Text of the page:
The cushions are restrained around their perimeter by a frame of extruded aluminum, which is in turn fastened to a supporting primary structure. The roof structure is supported by the existing building, around the perimeter of the courtyard. This gives an open space below, unencumbered by supporting columns.

The cushions are inflated with low-pressure air to provide insulation and to resist wind loads, a system similar to the one used at the Eden Project.

Unlike the Eden roof, however, Kingsdale's roof has a "variable skin." The ETFE cushion's multilayered construction creates climatic envelopes that change insulation and solar transmission levels depending on climatic conditions. These changes affect the visual appearance of the envelope and the amount of solar heat gain penetrating the building.

At 260 by 130 feet (80 by 40 meters), this roof is thought to be the largest of its kind in the world. The system was adapted by dRMM with a screen-printed pattern on two of the three layers of the membrane, providing the daylight control mechanism. When the roof cushions are fully inflated, the printed layers let in 50 percent of available daylight. When the layers are deflated, the daylight penetration can be reduced to five percent.

The Dome Below

Despite the spectacular roof, it is the domed, 314-seat auditorium and library that grabs one's attention in the courtyard. Standing just off center, the pod is a geodesic wood structure. Birch members are connected via lightweight aluminum nodes and covered in plywood. Suspended from its roof is an Atelier van Lieshout's "cannon" that provides electric lighting, air and sound.

The rest of the interior courtyard has been carpeted, encased in glass walls, and is used as a library. High-level walkways on the first floor are wide terraces for some classrooms to open directly onto. This first floor circulation offers a spectacular view of the new infrastructure.

Sharon Wright, managing director of School Works, reports the project is already providing positive results. "There are clustered flexible spaces for interactive group working that resemble and prepare students for the high-tech workplace. There will be access for the local community to a new auditorium and library. And the school is thriving. This year, Kingsdale was also named as one of England's top 20 most improved secondary schools."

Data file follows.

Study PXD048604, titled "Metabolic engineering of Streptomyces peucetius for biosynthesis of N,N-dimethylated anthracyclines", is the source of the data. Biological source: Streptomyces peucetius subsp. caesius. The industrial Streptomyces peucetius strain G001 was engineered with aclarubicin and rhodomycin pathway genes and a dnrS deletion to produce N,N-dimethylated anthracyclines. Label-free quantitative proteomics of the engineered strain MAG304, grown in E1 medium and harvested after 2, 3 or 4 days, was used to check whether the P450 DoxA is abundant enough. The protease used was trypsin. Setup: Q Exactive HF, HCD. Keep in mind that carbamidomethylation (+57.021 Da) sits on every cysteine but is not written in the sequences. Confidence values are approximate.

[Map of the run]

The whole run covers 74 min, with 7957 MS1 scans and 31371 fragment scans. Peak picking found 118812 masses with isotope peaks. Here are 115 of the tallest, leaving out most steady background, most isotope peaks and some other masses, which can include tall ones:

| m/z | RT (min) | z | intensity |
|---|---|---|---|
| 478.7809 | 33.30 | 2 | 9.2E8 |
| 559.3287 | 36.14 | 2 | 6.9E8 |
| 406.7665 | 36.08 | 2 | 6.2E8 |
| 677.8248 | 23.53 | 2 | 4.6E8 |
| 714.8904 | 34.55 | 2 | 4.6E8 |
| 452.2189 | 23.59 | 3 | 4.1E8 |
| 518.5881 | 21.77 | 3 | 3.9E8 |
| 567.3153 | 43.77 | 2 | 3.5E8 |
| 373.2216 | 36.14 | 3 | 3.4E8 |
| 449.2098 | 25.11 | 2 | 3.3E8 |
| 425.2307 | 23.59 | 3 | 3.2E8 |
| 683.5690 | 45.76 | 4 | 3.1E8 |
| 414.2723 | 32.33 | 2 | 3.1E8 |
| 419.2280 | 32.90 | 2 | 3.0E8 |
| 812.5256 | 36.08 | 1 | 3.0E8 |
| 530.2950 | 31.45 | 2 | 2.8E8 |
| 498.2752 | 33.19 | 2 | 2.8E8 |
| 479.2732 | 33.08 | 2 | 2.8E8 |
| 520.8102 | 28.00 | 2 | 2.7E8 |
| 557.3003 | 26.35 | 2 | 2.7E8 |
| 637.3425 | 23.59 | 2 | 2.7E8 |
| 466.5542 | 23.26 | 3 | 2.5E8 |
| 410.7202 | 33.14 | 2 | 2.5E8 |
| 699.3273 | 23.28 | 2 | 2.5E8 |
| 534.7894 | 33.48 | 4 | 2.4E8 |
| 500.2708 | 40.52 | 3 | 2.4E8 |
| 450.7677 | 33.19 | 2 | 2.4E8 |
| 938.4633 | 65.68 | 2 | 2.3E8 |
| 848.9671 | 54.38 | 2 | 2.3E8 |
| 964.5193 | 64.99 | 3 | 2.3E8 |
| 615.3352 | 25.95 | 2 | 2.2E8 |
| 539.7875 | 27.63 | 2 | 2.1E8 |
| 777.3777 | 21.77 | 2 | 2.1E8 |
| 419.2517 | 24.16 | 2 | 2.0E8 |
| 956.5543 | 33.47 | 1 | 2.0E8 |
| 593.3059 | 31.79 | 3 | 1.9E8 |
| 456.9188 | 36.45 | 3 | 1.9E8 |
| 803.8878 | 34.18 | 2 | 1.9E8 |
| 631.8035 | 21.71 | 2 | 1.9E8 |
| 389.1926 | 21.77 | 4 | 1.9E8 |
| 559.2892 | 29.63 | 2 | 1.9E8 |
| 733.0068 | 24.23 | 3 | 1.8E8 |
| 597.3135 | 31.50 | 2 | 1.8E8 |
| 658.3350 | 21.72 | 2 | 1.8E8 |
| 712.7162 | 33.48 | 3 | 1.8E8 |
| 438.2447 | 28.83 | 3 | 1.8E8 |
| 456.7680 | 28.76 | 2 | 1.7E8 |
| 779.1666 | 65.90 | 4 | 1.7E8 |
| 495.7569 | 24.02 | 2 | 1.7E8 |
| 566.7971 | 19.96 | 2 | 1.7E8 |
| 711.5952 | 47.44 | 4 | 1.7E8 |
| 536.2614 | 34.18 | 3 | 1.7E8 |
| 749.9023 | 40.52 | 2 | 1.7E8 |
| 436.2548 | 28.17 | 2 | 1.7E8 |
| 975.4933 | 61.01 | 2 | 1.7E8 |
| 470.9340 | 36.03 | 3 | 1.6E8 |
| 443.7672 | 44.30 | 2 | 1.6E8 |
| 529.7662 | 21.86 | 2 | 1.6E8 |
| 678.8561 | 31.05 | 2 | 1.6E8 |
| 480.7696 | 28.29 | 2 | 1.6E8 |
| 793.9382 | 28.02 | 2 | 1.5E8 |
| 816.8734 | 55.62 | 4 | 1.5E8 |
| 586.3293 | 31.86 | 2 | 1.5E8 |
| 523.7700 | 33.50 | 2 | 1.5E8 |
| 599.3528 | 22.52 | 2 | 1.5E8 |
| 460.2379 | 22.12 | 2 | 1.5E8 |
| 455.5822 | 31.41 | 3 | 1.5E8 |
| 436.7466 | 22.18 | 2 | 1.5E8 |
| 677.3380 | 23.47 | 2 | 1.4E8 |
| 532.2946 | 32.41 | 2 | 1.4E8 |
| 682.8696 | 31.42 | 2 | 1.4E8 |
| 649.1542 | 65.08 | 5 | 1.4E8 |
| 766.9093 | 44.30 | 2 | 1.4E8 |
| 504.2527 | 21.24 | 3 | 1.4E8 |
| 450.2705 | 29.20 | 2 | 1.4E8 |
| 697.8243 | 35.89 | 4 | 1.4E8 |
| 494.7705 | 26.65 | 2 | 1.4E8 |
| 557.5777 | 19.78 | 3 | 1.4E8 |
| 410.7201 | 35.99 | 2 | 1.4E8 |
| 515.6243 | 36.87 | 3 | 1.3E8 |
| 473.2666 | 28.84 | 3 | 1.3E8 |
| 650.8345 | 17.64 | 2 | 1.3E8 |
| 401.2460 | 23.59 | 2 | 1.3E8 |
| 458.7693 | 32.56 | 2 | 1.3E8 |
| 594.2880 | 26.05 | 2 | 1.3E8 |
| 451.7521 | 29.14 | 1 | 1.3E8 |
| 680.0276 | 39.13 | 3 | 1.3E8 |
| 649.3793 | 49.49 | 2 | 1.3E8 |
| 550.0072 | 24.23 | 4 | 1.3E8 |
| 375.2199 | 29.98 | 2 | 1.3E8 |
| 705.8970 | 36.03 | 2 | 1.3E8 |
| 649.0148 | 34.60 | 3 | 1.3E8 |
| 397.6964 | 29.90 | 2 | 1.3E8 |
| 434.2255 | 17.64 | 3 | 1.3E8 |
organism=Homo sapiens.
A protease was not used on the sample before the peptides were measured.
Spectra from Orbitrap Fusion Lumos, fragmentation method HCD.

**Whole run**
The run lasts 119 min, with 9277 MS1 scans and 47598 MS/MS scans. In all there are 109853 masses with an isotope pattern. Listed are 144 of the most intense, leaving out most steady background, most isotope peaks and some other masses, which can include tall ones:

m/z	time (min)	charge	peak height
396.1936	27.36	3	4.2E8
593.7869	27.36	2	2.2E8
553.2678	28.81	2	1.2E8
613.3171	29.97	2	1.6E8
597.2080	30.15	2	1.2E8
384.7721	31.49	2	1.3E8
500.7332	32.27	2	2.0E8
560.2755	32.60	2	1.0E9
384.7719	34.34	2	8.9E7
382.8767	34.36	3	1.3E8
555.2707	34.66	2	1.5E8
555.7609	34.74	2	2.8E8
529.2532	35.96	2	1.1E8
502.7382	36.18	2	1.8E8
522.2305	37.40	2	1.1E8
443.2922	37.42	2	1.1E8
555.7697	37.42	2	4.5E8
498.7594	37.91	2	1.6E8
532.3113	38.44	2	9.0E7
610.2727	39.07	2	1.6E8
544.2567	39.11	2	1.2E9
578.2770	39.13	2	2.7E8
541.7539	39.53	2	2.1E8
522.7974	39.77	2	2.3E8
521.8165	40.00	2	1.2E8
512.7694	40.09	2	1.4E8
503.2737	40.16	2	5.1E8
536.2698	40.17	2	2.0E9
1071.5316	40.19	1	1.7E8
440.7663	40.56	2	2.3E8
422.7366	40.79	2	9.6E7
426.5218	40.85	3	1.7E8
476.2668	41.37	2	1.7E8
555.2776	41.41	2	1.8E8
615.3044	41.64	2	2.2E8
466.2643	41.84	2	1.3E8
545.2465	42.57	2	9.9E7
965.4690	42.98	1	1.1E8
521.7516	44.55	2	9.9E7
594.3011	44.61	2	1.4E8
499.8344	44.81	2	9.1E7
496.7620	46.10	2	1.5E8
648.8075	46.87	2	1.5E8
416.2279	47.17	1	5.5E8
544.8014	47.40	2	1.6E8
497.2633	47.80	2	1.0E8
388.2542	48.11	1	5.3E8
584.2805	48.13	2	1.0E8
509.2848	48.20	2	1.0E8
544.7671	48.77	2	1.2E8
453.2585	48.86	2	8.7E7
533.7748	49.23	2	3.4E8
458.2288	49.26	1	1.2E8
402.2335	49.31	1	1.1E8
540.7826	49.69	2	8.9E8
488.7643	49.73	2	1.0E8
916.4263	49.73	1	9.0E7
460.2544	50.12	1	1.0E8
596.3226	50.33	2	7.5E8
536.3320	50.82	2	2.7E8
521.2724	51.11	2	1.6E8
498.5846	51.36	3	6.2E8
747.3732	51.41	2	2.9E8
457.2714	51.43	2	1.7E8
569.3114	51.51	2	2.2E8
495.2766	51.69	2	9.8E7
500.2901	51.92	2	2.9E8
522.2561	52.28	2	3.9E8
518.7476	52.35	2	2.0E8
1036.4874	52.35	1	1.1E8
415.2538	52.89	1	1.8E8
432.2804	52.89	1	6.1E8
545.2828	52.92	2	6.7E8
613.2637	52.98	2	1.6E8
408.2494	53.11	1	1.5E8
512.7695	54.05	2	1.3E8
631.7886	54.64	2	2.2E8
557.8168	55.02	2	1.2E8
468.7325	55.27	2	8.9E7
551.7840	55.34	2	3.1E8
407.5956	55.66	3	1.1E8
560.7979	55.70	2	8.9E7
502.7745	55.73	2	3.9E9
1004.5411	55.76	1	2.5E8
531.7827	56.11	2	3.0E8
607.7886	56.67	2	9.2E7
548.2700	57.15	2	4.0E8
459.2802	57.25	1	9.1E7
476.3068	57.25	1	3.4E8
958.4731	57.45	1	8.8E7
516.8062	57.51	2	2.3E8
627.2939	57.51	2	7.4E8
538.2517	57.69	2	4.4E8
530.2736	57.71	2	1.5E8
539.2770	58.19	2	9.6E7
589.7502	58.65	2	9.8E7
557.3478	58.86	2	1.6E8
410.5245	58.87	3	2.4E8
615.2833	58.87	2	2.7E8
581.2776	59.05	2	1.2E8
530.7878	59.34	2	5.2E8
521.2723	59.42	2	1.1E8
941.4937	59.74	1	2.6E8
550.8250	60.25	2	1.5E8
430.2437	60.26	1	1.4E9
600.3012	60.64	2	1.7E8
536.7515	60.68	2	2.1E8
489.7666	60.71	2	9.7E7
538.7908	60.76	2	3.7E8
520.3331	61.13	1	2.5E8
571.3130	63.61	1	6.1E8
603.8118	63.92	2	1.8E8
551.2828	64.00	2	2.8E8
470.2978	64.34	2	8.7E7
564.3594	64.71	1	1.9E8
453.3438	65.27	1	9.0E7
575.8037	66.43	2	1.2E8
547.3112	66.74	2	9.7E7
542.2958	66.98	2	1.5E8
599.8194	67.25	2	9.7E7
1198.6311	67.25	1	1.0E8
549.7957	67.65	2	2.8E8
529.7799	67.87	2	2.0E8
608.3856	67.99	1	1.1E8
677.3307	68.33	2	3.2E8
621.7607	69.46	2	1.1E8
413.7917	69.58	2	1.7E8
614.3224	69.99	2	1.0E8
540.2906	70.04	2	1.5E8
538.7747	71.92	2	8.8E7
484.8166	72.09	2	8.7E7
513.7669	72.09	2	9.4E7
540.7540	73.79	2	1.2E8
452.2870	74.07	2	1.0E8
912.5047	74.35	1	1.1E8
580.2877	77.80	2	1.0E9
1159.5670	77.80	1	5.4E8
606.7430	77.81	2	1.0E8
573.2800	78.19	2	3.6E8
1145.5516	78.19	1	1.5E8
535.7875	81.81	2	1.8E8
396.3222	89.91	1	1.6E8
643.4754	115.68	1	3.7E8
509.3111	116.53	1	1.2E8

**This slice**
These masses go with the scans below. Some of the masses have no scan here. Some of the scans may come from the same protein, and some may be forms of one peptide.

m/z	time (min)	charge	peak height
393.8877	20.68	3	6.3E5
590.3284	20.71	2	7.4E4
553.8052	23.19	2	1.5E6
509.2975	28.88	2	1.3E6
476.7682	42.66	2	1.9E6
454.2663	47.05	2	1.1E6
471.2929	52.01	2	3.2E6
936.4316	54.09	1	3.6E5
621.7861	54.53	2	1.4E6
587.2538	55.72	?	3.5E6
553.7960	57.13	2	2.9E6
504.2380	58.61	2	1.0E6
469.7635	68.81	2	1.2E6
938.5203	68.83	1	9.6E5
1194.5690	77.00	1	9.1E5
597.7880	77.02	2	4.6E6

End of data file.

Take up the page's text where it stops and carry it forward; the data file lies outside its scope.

Harder to measure but equally powerful, she notes, are the effects that a professional working space has on staff morale and that a beautiful school has on student motivation for learning.

Don Barker is a freelance writer and photographer in London, who has lived and worked in Europe, Australia, Thailand, Sri Lanka, Hong Kong, and Singapore. He is a contributing editor to ArchitectureWeek and writes for several periodicals in the United Kingdom.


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Building school success

Kingsdale School has been held up as an exemplar of good practice in school design &endash; but will this experimental approach stand the test of time?

Kingsdale School in south London is a success story. Its dynamic head, Steve Morrison, has reversed a decline in exam results and restored the school's spirit and reputation.

A part of that success is the outcome of a novel experiment in school building, architecture and consultation. Kingsdale teamed up with School Works, set up by Hilary Cottam of the Design Council, got input from the New Labour Think Tank, Demos, and the Architecture Foundation, commissioned the architects de Rijke Marsh and Morgan, and then asked the pupils what they wanted. The outcome is a transformed school building which has won compliments all round. At least, that is the official version.